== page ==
Category Archives: monitoring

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Landscapes and rewilding in Europe

On 19 July 2000, the Council of Europe’s Committee of Ministers adopted the European Landscape Convention and decided to open it for signature to the 41 Member States of the Council of Europe.

The European Landscape Convention, also known as the Florence Convention, was the first international treaty to be exclusively devoted to all aspects of European landscape. It aims to fill the legal vacuum caused by the absence, at European level, of a specific, comprehensive reference text devoted entirely to the conservation, management and improvement of European landscapes in the international legal instruments on the environment, regional planning and the cultural heritage.

It applies to the entire territory of the signatories and covers natural, rural, urban and peri-urban areas. It concerns landscapes that might be considered outstanding as well as everyday or degraded landscapes. The Convention is aimed at: the protection, management and planning of all landscapes and raising awareness of the value of a living landscape.

The European Landscape Convention introduced a Europe-wide concept centring on the quality of landscape protection, management and planning and covering the entire territory, not just outstanding landscapes. Through its ground-breaking approach and its broader scope, it complements other work done by the Council of Europe and the UNESCO World Heritage Convention.

Council of Europe Heritage Priorities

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World Heritage Convention timeline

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Recent research by Quintera-Uribe and others (2022) suggests that large-scale ecological restoration of the multiple dimensions of landscape is crucial for effective biodiversity conservation and combating climate change. They analyse the main characteristics of participatory scenarios in Europe and suggest going beyond existing participatory activities centred on developing exploratory or target-seeking scenarios. They consider future-seeking scenarios related to ‘Nature for Society’ and ‘Nature as Culture’ and identify gaps for further work. Rewilding landscapes was an important theme in this research.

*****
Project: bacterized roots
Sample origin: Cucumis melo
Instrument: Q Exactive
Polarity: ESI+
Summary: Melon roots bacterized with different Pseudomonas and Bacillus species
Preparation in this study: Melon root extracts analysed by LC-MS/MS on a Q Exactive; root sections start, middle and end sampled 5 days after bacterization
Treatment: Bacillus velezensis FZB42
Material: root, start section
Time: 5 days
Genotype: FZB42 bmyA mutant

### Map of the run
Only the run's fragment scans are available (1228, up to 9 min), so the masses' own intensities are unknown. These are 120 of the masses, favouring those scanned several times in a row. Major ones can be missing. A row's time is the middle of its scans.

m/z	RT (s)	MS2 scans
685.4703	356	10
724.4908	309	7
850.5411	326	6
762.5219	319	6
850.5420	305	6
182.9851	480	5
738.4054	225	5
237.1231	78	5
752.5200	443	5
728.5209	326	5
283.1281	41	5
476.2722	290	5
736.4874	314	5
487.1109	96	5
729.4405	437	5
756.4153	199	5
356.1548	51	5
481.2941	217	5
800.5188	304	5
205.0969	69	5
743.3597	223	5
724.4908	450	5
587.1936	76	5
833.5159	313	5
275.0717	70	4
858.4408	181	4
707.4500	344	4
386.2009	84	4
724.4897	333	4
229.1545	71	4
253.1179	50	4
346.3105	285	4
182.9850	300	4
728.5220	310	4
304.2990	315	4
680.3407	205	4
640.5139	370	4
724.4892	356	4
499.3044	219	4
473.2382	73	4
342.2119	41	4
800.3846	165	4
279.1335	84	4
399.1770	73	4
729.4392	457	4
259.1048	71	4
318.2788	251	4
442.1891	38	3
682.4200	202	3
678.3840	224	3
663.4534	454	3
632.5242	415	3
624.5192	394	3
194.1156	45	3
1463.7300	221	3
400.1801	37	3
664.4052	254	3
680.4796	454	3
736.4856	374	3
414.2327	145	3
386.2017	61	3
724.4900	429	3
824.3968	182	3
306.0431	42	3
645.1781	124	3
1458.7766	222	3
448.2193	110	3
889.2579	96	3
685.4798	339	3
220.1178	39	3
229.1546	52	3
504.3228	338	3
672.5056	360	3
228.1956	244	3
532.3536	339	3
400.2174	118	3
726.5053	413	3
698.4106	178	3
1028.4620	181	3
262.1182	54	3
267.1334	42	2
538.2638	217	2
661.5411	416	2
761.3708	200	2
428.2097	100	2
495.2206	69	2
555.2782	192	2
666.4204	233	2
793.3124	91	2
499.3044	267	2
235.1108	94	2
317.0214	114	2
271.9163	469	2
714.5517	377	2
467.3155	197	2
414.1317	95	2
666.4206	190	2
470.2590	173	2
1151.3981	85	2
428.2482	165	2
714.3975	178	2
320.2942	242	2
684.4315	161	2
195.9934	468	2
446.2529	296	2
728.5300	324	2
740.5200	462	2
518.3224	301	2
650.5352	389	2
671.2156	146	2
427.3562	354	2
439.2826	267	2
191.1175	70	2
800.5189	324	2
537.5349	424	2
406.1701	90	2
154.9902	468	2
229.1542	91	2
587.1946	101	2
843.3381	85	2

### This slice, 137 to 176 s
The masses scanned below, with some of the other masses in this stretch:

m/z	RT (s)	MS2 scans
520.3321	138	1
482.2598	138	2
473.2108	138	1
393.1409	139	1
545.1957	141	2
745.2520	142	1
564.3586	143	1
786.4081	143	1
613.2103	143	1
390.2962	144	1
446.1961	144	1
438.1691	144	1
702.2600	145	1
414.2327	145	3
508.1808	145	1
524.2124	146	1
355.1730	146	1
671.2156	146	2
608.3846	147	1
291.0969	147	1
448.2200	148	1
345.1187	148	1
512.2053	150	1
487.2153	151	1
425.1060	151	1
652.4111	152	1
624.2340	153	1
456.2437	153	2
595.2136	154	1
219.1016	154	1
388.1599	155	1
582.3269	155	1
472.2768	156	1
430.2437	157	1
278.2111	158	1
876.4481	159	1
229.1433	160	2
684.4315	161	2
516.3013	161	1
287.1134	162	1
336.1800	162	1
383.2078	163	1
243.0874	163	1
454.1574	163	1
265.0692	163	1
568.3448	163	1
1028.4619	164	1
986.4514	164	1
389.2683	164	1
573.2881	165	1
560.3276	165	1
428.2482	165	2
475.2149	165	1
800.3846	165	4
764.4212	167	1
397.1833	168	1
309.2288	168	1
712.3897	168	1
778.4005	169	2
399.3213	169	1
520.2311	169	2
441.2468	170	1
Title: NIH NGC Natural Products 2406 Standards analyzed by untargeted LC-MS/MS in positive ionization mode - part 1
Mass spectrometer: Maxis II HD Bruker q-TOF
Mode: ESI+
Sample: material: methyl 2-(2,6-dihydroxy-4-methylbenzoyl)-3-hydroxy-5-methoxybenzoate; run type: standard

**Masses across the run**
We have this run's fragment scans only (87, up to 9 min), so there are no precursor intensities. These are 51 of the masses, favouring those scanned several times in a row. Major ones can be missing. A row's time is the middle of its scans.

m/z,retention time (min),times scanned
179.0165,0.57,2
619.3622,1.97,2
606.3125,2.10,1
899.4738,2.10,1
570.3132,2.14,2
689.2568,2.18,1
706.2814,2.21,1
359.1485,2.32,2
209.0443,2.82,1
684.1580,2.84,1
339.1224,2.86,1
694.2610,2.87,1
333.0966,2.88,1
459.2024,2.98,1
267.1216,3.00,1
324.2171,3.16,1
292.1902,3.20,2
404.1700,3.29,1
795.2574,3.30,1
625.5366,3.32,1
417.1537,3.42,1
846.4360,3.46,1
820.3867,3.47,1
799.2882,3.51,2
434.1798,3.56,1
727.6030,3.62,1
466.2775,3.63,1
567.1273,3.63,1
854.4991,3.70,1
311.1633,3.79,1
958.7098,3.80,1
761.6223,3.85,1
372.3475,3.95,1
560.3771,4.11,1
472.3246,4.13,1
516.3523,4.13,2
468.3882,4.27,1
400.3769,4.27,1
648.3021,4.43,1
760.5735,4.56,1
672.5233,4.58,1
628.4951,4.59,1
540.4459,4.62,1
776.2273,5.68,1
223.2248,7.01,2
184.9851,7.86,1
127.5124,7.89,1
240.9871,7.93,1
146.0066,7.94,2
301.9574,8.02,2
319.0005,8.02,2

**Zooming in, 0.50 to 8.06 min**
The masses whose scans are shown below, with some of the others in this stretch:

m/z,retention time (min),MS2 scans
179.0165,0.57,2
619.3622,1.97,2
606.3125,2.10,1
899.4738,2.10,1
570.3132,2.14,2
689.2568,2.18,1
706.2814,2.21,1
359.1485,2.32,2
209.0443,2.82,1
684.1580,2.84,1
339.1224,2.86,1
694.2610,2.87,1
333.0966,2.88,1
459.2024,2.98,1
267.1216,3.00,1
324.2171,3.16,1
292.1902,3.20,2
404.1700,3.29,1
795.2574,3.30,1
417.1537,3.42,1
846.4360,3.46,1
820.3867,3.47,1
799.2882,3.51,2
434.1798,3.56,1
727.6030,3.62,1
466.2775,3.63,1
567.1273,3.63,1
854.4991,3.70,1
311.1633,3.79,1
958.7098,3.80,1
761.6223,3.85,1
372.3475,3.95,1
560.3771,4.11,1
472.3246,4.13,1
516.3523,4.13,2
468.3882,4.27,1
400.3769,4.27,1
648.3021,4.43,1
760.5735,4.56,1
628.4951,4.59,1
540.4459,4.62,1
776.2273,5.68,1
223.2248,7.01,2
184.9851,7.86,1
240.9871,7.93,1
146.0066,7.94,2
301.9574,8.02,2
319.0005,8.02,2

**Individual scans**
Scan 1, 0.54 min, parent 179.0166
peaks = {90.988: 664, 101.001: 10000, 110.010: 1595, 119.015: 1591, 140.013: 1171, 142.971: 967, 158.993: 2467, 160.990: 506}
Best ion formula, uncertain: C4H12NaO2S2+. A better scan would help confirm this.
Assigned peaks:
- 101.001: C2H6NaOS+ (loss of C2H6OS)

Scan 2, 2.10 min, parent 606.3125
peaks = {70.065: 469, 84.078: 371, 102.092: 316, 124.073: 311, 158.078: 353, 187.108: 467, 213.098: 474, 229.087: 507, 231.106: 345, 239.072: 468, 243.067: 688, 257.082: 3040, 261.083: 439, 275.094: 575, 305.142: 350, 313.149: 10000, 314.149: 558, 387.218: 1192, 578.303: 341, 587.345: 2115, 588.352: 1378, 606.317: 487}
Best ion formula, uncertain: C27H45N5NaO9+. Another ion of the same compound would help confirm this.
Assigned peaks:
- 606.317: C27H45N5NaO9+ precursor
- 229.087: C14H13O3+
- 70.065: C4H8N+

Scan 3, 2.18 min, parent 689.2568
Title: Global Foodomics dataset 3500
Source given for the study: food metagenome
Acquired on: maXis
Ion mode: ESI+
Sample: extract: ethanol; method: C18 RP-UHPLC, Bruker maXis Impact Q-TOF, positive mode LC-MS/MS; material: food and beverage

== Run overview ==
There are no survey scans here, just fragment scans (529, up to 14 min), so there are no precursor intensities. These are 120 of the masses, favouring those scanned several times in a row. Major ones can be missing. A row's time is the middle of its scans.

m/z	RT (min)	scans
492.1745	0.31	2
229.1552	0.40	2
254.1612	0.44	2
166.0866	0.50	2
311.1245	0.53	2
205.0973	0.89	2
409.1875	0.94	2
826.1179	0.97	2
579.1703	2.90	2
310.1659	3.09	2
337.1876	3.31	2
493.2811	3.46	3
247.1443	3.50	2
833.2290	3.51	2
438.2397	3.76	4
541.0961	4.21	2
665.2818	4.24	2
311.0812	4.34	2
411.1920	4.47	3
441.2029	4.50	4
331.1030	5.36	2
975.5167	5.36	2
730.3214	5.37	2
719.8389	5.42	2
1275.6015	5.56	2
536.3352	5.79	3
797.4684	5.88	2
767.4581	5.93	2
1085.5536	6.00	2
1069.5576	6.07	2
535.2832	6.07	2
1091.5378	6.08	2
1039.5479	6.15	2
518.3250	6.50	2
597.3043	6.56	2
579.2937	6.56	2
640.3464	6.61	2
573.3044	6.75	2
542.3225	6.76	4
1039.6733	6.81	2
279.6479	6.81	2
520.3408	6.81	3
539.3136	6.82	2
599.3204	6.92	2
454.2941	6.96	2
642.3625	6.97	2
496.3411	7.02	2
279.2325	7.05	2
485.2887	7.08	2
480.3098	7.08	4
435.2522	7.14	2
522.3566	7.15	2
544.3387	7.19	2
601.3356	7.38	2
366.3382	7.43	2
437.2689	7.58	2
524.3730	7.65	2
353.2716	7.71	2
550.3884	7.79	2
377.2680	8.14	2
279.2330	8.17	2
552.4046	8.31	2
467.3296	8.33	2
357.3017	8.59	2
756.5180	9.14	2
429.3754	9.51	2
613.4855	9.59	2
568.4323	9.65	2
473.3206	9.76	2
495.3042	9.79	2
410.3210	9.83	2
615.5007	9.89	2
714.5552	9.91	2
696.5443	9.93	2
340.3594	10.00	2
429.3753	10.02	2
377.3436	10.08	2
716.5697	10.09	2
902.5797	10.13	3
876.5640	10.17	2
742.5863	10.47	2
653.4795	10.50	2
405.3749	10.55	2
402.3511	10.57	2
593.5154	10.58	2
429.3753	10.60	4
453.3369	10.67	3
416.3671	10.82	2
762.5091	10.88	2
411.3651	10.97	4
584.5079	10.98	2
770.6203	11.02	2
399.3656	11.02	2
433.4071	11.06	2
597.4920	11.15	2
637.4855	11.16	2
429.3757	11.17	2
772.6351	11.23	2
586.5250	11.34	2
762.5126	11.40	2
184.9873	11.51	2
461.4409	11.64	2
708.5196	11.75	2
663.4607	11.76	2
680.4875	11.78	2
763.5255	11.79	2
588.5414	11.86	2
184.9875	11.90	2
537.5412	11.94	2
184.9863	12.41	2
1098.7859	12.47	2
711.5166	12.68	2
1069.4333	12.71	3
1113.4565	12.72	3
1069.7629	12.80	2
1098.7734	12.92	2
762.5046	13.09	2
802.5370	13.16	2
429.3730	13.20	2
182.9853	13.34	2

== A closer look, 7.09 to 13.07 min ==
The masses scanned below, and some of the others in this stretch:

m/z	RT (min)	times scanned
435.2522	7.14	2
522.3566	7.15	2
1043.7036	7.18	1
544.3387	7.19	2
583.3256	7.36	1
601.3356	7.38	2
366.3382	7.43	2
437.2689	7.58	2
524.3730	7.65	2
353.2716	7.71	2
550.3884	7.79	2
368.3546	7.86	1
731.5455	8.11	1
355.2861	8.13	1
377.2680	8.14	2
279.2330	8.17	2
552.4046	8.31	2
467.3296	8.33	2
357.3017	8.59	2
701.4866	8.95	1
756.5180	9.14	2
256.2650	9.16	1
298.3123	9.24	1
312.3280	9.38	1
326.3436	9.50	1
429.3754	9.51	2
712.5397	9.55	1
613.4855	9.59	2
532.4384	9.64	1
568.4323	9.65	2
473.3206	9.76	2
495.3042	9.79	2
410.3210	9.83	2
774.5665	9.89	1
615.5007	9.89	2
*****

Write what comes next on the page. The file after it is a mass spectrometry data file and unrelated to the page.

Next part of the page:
rewilding europe imageAccording to Harris (2021), rewilding was first discussed in the 1980s as a continental-scale vision to protect large tracts of wilderness and connect these areas with migration corridors. It is now considered to be a shift from human-centred, intensively managed landscapes to humans sharing their lands with the rest of nature.  In Europe rewilding is commonly connected with returning abandoned agricultural land to nature or allowing natural processes, like the coastal erosion of cliffs to take place with protecting them from the waves. Find out more about Rewilding European Landscapes

New initiatives like the Endangered Landscapes Programme are being developed restoring landscapes across Europe. Find out more by playing the video.

 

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Visualising Climate And Landscape

earthmap imageEarth Map (https://earthmap.org/) is an innovative and free application developed by the Food and Agriculture Organisation of the United Nations. It was designed in the framework of the partnership between the Food and Agriculture Organisation of the United Nations and Google. Earth map facilitates the visualisation, processing, and analysis of land and climate data.

It was created to support countries, research institutes and even farmers with internet access to monitor their land in an easy, integrated and multi-temporal manner.

Earth Map allows everyone to visualise, process and analyse satellite imagery and global datasets on climate, vegetation, fires, biodiversity, geo-social and other topics.

Earth Map’s data is divided into thematic segments – Climate, Geosocial, Vegetation, Land Degradation Neutrality, Water, Satellite images, Land maps, Forestry, Fire, Geophysical, Soil and Biodiversity.

The data allows users to visualise different layers of information to create maps and to generate statistics to describe the areas of interest. These layers include the European Space Agency’s Climate Change Initiative Land Cover, the Copernicus ECMWF Temperature and Precipitation ERA5 data, the Global Forest Change tree cover loss, Nightlights.

Earth Map allows users to access and display information from multiple time periods. It  thereby gives  both a temporal (accessing time series data) and a spatial (visualising places) perspective to their areas of interest.